US5355215Sep 30, 1992Oct 11, 1994Environmental Research Institute Of MichiganMethod and apparatus for quantitative fluorescence measurements
US5376335Apr 30, 1993Dec 27, 1994Gleaves; John T.Apparatus for study and analysis of products of catalytic reaction
US5381796May 22, 1992Jan 17, 1995Exergen CorporationEar thermometer radiation detector
US5384093Mar 23, 1993Jan 24, 1995Toa Medical Electronics Co., Ltd.Apparatus for aspirating and discharging a liquid sample
US5386831Mar 11, 1994Feb 7, 1995Gluck; LewisRemote noninvasive patient temperature monitor and warning system
US5401465May 5, 1992Mar 28, 1995Chiron CorporationLuminometer with reduced sample crosstalk
US5436718Jul 30, 1993Jul 25, 1995Biolumin CorporationMutli-functional photometer with movable linkage for routing optical fibers
US5443791Aug 7, 1992Aug 22, 1995Perkin Elmer - Applied Biosystems DivisionAutomated molecular biology laboratory
US5445157Feb 17, 1993Aug 29, 1995Asahi Kogaku Kogyo Kabushiki KaishaThermographic endoscope
US5445158Sep 13, 1991Aug 29, 1995Exergen CorporationRadiation detector probe
US5449921Dec 30, 1993Sep 12, 1995Baba; ShigeoMethod and apparatus for determining β-ray emitters
US5457527Mar 30, 1994Oct 10, 1995Packard Instrument Company, Inc.Microplate forming wells with transparent bottom walls for assays using light measurements
US5459300Mar 3, 1993Oct 17, 1995Kasman; David H.Microplate heater for providing uniform heating regardless of the geometry of the microplates
US5469855Jul 28, 1994Nov 28, 1995Exergen CorporationContinuous temperature monitor
US5487872Apr 15, 1994Jan 30, 1996Molecular Device CorporationUltraviolet radiation transparent multi-assay plates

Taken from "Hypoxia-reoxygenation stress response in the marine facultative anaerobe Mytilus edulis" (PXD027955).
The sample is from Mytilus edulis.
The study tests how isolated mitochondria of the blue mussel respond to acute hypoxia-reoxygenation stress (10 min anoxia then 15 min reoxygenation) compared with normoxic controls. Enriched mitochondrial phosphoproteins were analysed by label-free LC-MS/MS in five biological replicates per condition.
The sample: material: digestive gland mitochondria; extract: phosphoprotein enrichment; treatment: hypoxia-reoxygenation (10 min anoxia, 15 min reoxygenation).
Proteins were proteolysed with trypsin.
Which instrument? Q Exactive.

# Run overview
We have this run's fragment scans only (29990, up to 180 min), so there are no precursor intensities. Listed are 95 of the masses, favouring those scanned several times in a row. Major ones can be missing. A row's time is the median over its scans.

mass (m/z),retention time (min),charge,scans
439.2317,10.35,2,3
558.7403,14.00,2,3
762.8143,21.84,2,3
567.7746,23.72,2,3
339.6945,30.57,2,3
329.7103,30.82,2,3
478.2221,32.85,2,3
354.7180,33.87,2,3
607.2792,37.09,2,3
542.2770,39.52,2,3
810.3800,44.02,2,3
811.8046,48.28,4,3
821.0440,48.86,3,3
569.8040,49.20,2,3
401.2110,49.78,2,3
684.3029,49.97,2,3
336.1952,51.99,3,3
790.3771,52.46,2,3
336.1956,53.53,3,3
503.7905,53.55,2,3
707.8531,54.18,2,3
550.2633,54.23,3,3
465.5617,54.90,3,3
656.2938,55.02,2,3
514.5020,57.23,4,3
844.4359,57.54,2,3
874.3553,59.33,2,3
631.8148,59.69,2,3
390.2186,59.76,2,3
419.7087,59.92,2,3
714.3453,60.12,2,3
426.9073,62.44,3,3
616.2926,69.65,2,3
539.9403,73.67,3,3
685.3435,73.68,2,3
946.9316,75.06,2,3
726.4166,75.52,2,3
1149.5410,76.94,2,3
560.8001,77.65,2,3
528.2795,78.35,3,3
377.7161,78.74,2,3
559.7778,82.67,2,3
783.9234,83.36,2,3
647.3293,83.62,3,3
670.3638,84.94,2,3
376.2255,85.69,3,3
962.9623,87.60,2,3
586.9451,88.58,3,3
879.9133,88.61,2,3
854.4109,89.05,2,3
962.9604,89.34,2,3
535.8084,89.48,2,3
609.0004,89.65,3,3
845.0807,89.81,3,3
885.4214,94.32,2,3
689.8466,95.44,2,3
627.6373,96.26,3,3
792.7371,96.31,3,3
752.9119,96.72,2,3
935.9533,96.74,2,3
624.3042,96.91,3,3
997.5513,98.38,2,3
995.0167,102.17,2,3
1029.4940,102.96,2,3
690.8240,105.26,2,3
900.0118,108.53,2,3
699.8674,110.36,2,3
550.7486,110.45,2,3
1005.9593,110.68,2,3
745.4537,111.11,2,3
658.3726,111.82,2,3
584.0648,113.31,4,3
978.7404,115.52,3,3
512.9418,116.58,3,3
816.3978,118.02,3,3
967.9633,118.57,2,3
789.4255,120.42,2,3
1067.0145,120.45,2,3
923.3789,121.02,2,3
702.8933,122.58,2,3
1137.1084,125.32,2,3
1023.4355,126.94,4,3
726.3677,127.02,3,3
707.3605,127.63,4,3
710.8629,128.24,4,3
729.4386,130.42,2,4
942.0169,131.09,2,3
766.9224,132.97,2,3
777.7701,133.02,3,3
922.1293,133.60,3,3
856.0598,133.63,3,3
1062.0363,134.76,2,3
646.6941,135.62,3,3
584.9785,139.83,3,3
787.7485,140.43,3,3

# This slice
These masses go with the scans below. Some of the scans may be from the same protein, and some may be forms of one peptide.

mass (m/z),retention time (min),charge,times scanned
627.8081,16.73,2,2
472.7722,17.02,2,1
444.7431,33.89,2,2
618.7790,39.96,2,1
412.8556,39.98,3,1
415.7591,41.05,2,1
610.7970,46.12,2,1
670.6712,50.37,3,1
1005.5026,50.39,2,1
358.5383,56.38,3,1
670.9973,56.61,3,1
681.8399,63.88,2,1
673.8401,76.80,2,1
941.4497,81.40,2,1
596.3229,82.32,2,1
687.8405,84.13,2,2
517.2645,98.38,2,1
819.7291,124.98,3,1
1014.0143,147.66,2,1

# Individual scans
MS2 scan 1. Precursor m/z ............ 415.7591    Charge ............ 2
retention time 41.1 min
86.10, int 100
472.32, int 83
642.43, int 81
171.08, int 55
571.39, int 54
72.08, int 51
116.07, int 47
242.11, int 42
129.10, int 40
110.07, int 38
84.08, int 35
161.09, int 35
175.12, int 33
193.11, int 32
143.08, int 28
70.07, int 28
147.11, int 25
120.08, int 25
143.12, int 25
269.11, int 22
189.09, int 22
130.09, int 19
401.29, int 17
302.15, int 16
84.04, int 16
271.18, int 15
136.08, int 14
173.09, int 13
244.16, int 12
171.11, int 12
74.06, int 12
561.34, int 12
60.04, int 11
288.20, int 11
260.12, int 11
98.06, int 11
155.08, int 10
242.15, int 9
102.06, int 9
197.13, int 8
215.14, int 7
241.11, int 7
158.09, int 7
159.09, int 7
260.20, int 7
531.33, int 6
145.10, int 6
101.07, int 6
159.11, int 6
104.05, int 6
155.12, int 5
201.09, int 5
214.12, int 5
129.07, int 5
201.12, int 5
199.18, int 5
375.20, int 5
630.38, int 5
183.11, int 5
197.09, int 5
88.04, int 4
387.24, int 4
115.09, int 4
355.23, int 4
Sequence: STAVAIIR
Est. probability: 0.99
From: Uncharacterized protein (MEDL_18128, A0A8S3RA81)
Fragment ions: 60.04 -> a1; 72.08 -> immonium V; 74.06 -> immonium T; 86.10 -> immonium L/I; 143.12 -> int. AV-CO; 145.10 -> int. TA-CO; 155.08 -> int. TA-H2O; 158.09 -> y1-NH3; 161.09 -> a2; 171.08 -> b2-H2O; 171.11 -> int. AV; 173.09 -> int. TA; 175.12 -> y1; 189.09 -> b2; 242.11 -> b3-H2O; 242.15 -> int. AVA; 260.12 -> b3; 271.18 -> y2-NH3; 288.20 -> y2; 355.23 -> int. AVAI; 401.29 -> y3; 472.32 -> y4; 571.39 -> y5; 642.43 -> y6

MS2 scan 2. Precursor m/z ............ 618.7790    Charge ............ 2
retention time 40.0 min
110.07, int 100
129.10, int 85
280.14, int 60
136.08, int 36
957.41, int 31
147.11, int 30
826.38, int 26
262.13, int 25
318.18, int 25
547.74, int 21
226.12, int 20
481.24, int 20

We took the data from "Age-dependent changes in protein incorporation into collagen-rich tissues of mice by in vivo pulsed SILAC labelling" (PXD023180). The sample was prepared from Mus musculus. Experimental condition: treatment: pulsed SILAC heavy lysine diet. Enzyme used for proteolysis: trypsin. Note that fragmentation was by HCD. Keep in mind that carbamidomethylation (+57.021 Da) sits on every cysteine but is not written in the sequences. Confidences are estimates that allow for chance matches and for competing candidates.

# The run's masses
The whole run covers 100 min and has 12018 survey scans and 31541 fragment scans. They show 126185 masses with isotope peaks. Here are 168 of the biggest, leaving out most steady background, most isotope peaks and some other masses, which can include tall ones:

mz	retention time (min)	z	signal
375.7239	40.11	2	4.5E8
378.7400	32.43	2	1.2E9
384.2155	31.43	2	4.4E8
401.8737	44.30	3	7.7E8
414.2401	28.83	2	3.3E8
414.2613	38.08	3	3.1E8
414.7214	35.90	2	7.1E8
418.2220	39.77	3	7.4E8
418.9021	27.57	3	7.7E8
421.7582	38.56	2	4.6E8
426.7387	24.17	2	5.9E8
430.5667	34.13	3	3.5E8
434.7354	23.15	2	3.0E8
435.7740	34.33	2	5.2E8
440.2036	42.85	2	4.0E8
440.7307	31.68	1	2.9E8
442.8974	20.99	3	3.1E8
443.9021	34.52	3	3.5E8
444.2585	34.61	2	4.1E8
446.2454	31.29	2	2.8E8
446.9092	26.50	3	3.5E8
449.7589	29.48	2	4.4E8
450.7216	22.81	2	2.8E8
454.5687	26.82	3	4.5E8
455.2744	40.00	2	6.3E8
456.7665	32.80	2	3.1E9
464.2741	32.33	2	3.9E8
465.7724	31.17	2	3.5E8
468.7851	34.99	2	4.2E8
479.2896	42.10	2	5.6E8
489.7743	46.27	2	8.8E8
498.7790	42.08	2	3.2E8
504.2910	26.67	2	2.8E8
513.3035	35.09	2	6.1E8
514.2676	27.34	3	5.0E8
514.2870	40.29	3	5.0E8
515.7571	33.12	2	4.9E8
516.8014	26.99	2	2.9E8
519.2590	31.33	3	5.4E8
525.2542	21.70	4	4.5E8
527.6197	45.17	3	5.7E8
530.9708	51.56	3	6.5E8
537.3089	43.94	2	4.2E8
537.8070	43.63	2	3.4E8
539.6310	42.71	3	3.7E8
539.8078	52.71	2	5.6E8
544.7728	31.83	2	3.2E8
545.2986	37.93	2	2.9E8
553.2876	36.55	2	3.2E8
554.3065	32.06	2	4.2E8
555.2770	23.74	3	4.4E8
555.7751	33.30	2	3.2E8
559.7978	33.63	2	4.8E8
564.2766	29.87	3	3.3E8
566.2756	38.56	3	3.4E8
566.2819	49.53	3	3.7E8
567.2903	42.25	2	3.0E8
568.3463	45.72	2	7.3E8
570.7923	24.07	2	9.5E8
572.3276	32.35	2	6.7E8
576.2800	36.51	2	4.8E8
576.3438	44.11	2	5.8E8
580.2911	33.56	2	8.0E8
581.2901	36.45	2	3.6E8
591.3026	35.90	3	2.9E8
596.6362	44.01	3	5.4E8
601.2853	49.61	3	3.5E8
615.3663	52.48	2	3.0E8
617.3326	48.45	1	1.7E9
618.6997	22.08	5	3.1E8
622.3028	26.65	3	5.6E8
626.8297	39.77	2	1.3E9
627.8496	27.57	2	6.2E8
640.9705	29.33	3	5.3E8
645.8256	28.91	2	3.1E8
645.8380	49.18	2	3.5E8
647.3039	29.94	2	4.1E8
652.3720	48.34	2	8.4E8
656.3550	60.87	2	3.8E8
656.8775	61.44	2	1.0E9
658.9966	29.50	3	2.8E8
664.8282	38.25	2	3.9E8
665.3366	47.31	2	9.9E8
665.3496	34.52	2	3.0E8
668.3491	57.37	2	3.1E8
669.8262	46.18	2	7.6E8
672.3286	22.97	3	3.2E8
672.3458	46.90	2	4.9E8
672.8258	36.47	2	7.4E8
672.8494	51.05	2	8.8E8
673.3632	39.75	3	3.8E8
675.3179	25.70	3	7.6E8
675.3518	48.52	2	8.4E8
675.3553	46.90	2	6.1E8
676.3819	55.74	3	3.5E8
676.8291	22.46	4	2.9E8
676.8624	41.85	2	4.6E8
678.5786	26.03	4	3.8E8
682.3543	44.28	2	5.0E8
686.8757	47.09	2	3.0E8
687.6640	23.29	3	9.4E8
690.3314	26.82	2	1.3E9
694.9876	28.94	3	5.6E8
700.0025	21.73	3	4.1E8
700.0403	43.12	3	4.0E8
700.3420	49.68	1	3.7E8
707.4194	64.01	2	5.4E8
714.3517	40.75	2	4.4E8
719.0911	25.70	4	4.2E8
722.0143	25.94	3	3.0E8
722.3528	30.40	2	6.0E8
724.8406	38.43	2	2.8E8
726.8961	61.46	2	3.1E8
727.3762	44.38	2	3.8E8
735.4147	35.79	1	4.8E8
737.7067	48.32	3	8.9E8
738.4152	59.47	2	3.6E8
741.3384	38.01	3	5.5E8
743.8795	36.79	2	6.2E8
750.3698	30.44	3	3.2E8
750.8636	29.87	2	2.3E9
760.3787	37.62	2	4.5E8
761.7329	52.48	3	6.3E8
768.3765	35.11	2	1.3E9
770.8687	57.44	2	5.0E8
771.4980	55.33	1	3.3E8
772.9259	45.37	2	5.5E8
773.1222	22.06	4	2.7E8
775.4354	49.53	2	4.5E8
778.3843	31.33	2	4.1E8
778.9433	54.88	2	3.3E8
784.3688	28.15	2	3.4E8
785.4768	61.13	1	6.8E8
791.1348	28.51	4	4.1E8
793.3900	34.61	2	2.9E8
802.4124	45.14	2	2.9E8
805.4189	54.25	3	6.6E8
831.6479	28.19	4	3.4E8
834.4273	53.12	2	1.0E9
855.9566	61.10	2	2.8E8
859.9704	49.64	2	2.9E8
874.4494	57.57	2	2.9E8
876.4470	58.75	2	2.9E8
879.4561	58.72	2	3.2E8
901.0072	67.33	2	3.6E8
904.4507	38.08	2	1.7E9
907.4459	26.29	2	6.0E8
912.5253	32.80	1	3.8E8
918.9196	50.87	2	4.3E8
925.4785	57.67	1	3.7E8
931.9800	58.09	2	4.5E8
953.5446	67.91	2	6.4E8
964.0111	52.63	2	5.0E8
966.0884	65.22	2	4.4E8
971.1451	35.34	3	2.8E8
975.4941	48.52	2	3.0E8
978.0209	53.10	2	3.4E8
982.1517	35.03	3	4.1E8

US5497670Mar 31, 1995Mar 12, 1996Carl; Richard A.Liquid dispensing apparatus including means for loading pipette tips onto liquid dispensing cylinders and maintaining the loading force during the apparatus operation cycle
US5508197Jul 25, 1994Apr 16, 1996The Regents, University Of CaliforniaHigh-speed thermal cycling system and method of use
US5512492May 18, 1993Apr 30, 1996University Of Utah Research FoundationWaveguide immunosensor with coating chemistry providing enhanced sensitivity
US5516490May 17, 1994May 14, 1996Sanadi Biotech Group, Inc.Apparatus for preventing cross-contamination of multi-well test plates
USD303149Jul 28, 1986Aug 29, 1989A/S NuncAnalysis plate with matching lid for biological purposes
Non-Patent Citations
Reference
1A Catalog of Reagents, Microplates and Accessories of Life Science Research, Book 2, Packard BioScience Company, Dec. 1998.
2A Measure of brilliance, TR717 Microplate Luminometer brochure, Tropix, Inc. 1997.
3Absorbance Readers brochure, Tecan AG, Dec. 1999.
4Acumen Explorer brochure, Acumen, undated.
5Advanced Microplate Detection Systems brochure, Tecan AG, Feb. 1998.
6Advanced Microplate Washers brochure, Tecan AG, Jul. 1997.
7Advanced Microplate Washers, Tecan AG, Apr. 1999.
8Approaching the 2 muL to 10 muL Range: 384 Well Small Volume vs. 1536 Well Plates poster, Greiner Labortechnik, Sep. 2000.
9Approaching the 2 μL to 10 μL Range: 384 Well Small Volume vs. 1536 Well Plates poster, Greiner Labortechnik, Sep. 2000.
10Assay Miniaturization for High-Throughput Screening, Panfili, Sep. 1999.
11Assist Plate Handling Device brochure, Labsystems, May 1998.
12Complete Sealing Solutions for Sample Integrity flyer, REMP (USA) Inc., undated.
13CyBi(TM)-Disk brochure, CyBio AG, Oct. 1999.
14CyBi(TM)-Lumax 1,536 brochure, CyBio AG, May 2000.
15CyBi(TM)-PlateSafe brochure, CyBio AG, May 2000.